Tag: FrankHerbert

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8 Stunning Literary Landscapes

Fiction has the power to take us to different worlds. Sometimes, those worlds look a lot like ours. But other times, they’re breathtaking new places that exceed our wildest imaginations.

We’re celebrating the most incredible literary landscape in fiction. Did we miss your favorite? Let us know in the comments!

 

Arrakis

From Dune by Frank Herbert

Science fiction is full of awesome desert planets (even Star Wars has one) but Arrakis is the most iconic of them all. Dune is considered by many to be the greatest science fiction novel of all time, and it’s centered entirely around Arrakis. Arrakis’ deserts are fascinating because they are utterly endless – and hold the spice mines that make the planet so valuable.

 

Barsoom (Mars)

From A Princess of Mars by Edgar Rice Burroughs

Science fiction tries pretty hard to be realistic these days, and it doesn’t thrill George R.R. Martin. Martin, like a lot of us, longs for the days of crazy science fiction landscapes. Landscapes like Edgar Rice Burroughs’ version of the Red Planet, which is full of canals, alien civilizations, and other other cool stuff.

 

Middle Earth’s Mordor and surrounding mountains

From The Lord of the Rings by J.R.R. Tolkien

Fantasy world-builders like George R.R. Martin owe a huge debt to the original master, J.R.R. Tolkien. Just about any spot in Middle Earth would qualify as a great literary landscape. We chose the dark, stormy, and stunning landscape of Mordor, which is bordered on three sides by enormous mountain ranges. Very cool.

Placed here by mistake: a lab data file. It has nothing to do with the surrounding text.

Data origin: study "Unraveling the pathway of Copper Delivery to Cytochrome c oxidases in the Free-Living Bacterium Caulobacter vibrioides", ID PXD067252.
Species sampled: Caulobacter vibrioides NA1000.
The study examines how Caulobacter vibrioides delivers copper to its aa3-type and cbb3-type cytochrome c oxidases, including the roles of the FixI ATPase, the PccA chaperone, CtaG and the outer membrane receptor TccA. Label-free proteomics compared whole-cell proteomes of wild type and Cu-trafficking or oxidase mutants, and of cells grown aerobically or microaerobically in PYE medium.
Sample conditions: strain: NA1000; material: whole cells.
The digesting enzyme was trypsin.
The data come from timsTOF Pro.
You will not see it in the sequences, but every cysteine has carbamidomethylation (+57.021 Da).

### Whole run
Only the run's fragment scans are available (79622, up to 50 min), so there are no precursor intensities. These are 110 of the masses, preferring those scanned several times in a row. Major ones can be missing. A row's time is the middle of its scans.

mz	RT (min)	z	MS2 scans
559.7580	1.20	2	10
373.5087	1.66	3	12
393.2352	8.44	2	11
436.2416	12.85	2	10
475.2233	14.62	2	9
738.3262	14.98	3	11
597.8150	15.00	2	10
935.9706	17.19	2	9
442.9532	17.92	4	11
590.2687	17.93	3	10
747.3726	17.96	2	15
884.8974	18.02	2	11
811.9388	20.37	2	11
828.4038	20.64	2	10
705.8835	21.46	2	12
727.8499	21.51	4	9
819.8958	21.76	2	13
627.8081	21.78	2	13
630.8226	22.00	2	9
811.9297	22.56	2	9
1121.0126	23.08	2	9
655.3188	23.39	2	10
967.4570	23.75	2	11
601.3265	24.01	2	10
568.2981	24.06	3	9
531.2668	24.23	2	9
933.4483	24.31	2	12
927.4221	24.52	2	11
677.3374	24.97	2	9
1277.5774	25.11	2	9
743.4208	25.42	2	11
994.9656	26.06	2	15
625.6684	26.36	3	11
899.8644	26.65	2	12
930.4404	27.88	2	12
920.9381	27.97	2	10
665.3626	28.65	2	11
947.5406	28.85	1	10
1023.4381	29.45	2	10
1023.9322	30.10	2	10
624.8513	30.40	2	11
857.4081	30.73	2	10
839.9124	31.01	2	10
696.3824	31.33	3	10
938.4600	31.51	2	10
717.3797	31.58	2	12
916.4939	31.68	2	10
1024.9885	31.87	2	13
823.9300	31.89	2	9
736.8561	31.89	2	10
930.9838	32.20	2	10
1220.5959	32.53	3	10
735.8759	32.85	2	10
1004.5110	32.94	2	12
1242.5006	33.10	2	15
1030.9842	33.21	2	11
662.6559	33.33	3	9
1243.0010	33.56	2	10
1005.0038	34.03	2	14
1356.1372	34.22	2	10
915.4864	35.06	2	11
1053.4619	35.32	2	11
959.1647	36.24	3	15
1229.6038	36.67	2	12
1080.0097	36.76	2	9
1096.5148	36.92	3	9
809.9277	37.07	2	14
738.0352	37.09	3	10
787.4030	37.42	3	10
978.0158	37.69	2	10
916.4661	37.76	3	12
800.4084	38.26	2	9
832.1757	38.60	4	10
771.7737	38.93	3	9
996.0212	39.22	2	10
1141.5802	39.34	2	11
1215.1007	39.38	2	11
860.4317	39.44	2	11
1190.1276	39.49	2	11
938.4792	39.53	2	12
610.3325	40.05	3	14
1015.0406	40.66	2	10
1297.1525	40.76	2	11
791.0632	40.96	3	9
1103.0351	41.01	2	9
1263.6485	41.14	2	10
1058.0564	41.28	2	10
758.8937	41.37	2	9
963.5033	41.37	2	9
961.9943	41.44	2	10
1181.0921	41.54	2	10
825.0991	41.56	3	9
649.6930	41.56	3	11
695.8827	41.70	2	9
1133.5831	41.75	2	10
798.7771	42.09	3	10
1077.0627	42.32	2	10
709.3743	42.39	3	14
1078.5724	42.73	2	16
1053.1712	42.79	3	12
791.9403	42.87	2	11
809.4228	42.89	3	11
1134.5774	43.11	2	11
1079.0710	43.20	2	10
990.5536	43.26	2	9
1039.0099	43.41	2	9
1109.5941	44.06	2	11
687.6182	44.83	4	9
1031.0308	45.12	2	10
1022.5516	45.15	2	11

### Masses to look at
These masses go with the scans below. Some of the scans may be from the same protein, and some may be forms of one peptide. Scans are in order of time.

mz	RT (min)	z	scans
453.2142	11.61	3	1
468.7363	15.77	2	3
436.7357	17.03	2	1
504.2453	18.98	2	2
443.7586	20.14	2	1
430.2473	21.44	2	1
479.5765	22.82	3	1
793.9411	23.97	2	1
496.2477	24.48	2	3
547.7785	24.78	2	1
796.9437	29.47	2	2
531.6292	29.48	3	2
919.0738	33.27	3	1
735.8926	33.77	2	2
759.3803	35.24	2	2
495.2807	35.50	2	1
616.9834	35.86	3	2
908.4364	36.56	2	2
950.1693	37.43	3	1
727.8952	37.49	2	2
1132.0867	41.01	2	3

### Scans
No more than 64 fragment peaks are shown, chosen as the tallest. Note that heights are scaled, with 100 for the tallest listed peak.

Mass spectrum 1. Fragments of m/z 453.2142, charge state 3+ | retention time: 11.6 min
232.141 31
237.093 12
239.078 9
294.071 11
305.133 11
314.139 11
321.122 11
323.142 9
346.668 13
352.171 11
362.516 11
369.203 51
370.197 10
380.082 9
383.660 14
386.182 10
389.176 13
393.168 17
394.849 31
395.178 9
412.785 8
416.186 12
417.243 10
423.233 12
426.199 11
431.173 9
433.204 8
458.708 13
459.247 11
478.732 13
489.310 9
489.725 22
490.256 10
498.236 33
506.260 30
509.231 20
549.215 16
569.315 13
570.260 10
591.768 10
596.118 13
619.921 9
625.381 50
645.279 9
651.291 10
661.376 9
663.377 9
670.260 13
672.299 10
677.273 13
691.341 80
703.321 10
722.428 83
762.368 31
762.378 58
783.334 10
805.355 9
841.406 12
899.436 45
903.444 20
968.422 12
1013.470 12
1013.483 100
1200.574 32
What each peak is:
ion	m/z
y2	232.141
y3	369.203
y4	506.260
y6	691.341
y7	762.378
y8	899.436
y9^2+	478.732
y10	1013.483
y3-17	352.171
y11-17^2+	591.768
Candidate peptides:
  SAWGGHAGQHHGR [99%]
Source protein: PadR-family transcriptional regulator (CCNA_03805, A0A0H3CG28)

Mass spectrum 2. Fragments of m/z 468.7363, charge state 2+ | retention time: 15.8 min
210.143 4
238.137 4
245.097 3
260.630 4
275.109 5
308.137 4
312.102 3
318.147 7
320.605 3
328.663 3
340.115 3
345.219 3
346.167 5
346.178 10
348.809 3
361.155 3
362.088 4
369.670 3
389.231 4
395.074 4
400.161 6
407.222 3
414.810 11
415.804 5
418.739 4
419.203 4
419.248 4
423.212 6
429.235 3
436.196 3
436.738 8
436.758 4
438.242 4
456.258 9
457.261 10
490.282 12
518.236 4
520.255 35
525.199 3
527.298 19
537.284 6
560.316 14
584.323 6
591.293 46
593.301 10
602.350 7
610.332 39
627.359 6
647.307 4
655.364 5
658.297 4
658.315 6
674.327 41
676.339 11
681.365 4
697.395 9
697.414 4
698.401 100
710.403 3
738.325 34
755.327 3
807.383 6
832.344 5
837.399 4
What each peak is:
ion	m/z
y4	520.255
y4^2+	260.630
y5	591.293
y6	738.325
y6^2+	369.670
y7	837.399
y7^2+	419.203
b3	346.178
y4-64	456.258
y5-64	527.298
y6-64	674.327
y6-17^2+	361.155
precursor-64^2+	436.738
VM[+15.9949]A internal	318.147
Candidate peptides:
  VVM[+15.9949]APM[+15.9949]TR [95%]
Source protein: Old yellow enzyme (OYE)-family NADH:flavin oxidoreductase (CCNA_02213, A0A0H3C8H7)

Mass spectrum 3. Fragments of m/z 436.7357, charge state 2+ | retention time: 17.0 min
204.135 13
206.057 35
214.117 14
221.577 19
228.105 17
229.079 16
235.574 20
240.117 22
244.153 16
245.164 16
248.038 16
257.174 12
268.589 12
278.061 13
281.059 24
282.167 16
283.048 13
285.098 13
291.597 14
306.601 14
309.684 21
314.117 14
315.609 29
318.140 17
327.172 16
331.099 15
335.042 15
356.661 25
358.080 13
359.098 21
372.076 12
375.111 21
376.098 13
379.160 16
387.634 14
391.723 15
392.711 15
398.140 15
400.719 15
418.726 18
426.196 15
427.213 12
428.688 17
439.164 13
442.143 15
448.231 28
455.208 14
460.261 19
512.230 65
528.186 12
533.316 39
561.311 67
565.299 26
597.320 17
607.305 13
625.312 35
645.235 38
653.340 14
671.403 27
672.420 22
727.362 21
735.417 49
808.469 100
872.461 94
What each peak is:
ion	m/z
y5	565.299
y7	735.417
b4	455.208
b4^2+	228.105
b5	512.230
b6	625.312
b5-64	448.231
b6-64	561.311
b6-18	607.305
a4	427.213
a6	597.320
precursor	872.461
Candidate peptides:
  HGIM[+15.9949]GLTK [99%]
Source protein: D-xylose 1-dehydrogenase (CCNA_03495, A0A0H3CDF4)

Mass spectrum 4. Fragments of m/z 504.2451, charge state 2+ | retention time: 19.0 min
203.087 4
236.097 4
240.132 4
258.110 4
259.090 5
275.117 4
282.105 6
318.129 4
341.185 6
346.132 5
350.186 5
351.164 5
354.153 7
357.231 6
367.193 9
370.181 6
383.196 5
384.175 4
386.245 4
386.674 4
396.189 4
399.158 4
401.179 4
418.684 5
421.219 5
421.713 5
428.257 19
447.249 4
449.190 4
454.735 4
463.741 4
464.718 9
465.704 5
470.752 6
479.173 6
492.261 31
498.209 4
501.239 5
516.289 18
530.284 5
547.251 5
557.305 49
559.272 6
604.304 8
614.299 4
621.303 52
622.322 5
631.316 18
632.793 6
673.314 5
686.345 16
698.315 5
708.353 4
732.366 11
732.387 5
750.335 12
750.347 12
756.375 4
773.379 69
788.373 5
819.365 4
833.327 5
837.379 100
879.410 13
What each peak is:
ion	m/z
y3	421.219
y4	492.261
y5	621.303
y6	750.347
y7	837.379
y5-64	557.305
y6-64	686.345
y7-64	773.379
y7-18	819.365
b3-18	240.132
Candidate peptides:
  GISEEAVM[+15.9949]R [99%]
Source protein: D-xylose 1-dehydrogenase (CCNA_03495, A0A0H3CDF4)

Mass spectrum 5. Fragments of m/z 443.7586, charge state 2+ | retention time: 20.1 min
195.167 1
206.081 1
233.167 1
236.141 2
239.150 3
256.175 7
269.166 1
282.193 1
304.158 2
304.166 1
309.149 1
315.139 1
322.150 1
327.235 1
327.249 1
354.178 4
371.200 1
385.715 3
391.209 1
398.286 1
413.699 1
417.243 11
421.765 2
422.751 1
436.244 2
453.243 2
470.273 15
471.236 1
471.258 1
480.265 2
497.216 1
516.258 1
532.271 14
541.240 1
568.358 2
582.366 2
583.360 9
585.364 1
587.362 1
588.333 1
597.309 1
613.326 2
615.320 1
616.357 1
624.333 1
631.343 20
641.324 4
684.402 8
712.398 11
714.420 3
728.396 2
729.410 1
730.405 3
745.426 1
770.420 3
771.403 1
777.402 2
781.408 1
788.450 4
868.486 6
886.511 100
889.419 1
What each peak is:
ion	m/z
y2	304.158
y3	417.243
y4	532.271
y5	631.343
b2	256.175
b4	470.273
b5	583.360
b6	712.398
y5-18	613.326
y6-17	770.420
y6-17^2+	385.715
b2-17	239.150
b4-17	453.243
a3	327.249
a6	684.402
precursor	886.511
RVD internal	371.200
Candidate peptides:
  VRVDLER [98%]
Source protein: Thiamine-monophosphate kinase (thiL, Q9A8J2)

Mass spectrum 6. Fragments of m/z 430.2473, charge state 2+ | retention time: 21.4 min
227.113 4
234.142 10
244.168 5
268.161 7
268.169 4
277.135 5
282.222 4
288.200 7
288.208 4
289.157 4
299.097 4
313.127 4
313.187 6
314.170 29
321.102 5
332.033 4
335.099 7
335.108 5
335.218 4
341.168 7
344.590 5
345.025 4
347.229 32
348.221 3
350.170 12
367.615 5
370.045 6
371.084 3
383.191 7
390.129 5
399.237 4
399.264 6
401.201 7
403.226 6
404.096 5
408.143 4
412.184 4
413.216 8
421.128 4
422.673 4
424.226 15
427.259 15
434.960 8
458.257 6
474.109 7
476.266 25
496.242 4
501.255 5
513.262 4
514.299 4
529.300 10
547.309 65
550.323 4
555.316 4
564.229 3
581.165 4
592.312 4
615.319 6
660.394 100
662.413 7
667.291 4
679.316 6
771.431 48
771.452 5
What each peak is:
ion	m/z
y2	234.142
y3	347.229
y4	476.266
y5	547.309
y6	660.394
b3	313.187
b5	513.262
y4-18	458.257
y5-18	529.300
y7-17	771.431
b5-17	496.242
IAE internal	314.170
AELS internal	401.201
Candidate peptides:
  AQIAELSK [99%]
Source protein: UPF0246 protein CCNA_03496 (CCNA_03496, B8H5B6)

Narnia

From The Chronicles of Narnia by C.S. Lewis

Lewis’ Chronicles of Narnia series include mentions of neighboring lands, but it’s Narnia itself that seems the most beautiful. While its neighbors sometimes feature more extreme landscapes (one bordering land is very arid, while another is very mountainous), Narnia is described as having gorgeous scenery of its own. Lewis’ vision of was inspired by the scenery of his own home country, Ireland.

 

Neverland

From Peter Pan by J.M. Barrie

Neverland is Peter Pan’s magical world, and it’s got it all: pirates, mermaids, you name it. It’s a fantastic island with, of course, fantastic scenery. Grottoes, forests, lagoons: Neverland has it all!

 

Shangri-La

From Lost Horizon by James Hilton

In Hilton’s book Lost Horizon, Shangri-La is located in a breathtaking valley in the middle of Asia’s Kunlun Mountains.  It’s a mystical place where people live peaceful and very long lives. No wonder “Shangri-La” has become a term for an earthly paradise! The image above is from the 2004 film Sky Captain and the World of Tomorrow, which made use of Hilton’s Shangri-La myth.

 

Westeros’ Dragonstone

From the A Song of Ice and Fire series by George R.R. Martin

There’s some man-made wonder here, too: the super-cool castle with carved dragons on it. But you can’t ignore the awesome spectacle of the mountainous island. A Song of Ice and Fire has a ton of cool landscapes (and even more cool man-made structures), but this is probably our favorite.

 

Wonderland

From Alice’s Adventures in Wonderland by Lewis Carroll


The name says it all! Wonderland is one of fiction’s classic fantasy worlds. We’re particularly excited about the interpretation you see in the image above, because Tim Burton is bringing that world back to the silver screen with a sequel to his 2010 film Alice in Wonderland. Alice Through the Looking Glass will hit theaters in 2016.

Featured image courtesy of http://bit.ly/1RIRpuK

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10 Fictional Languages From Novels

Most of us think that it’s hard enough to write well in English, but writing in ‘common’ languages is just not enough for some authors. Throughout the history of literature, great writers have developed and written in entirely new languages. Particularly in the genres of science fiction and fantasy, these languages help create a complete world and transport the reader to another time or place. If you’re a fan of creative linguistics, check out the ten great fictional languages on this list! You can even learn to speak a few of them.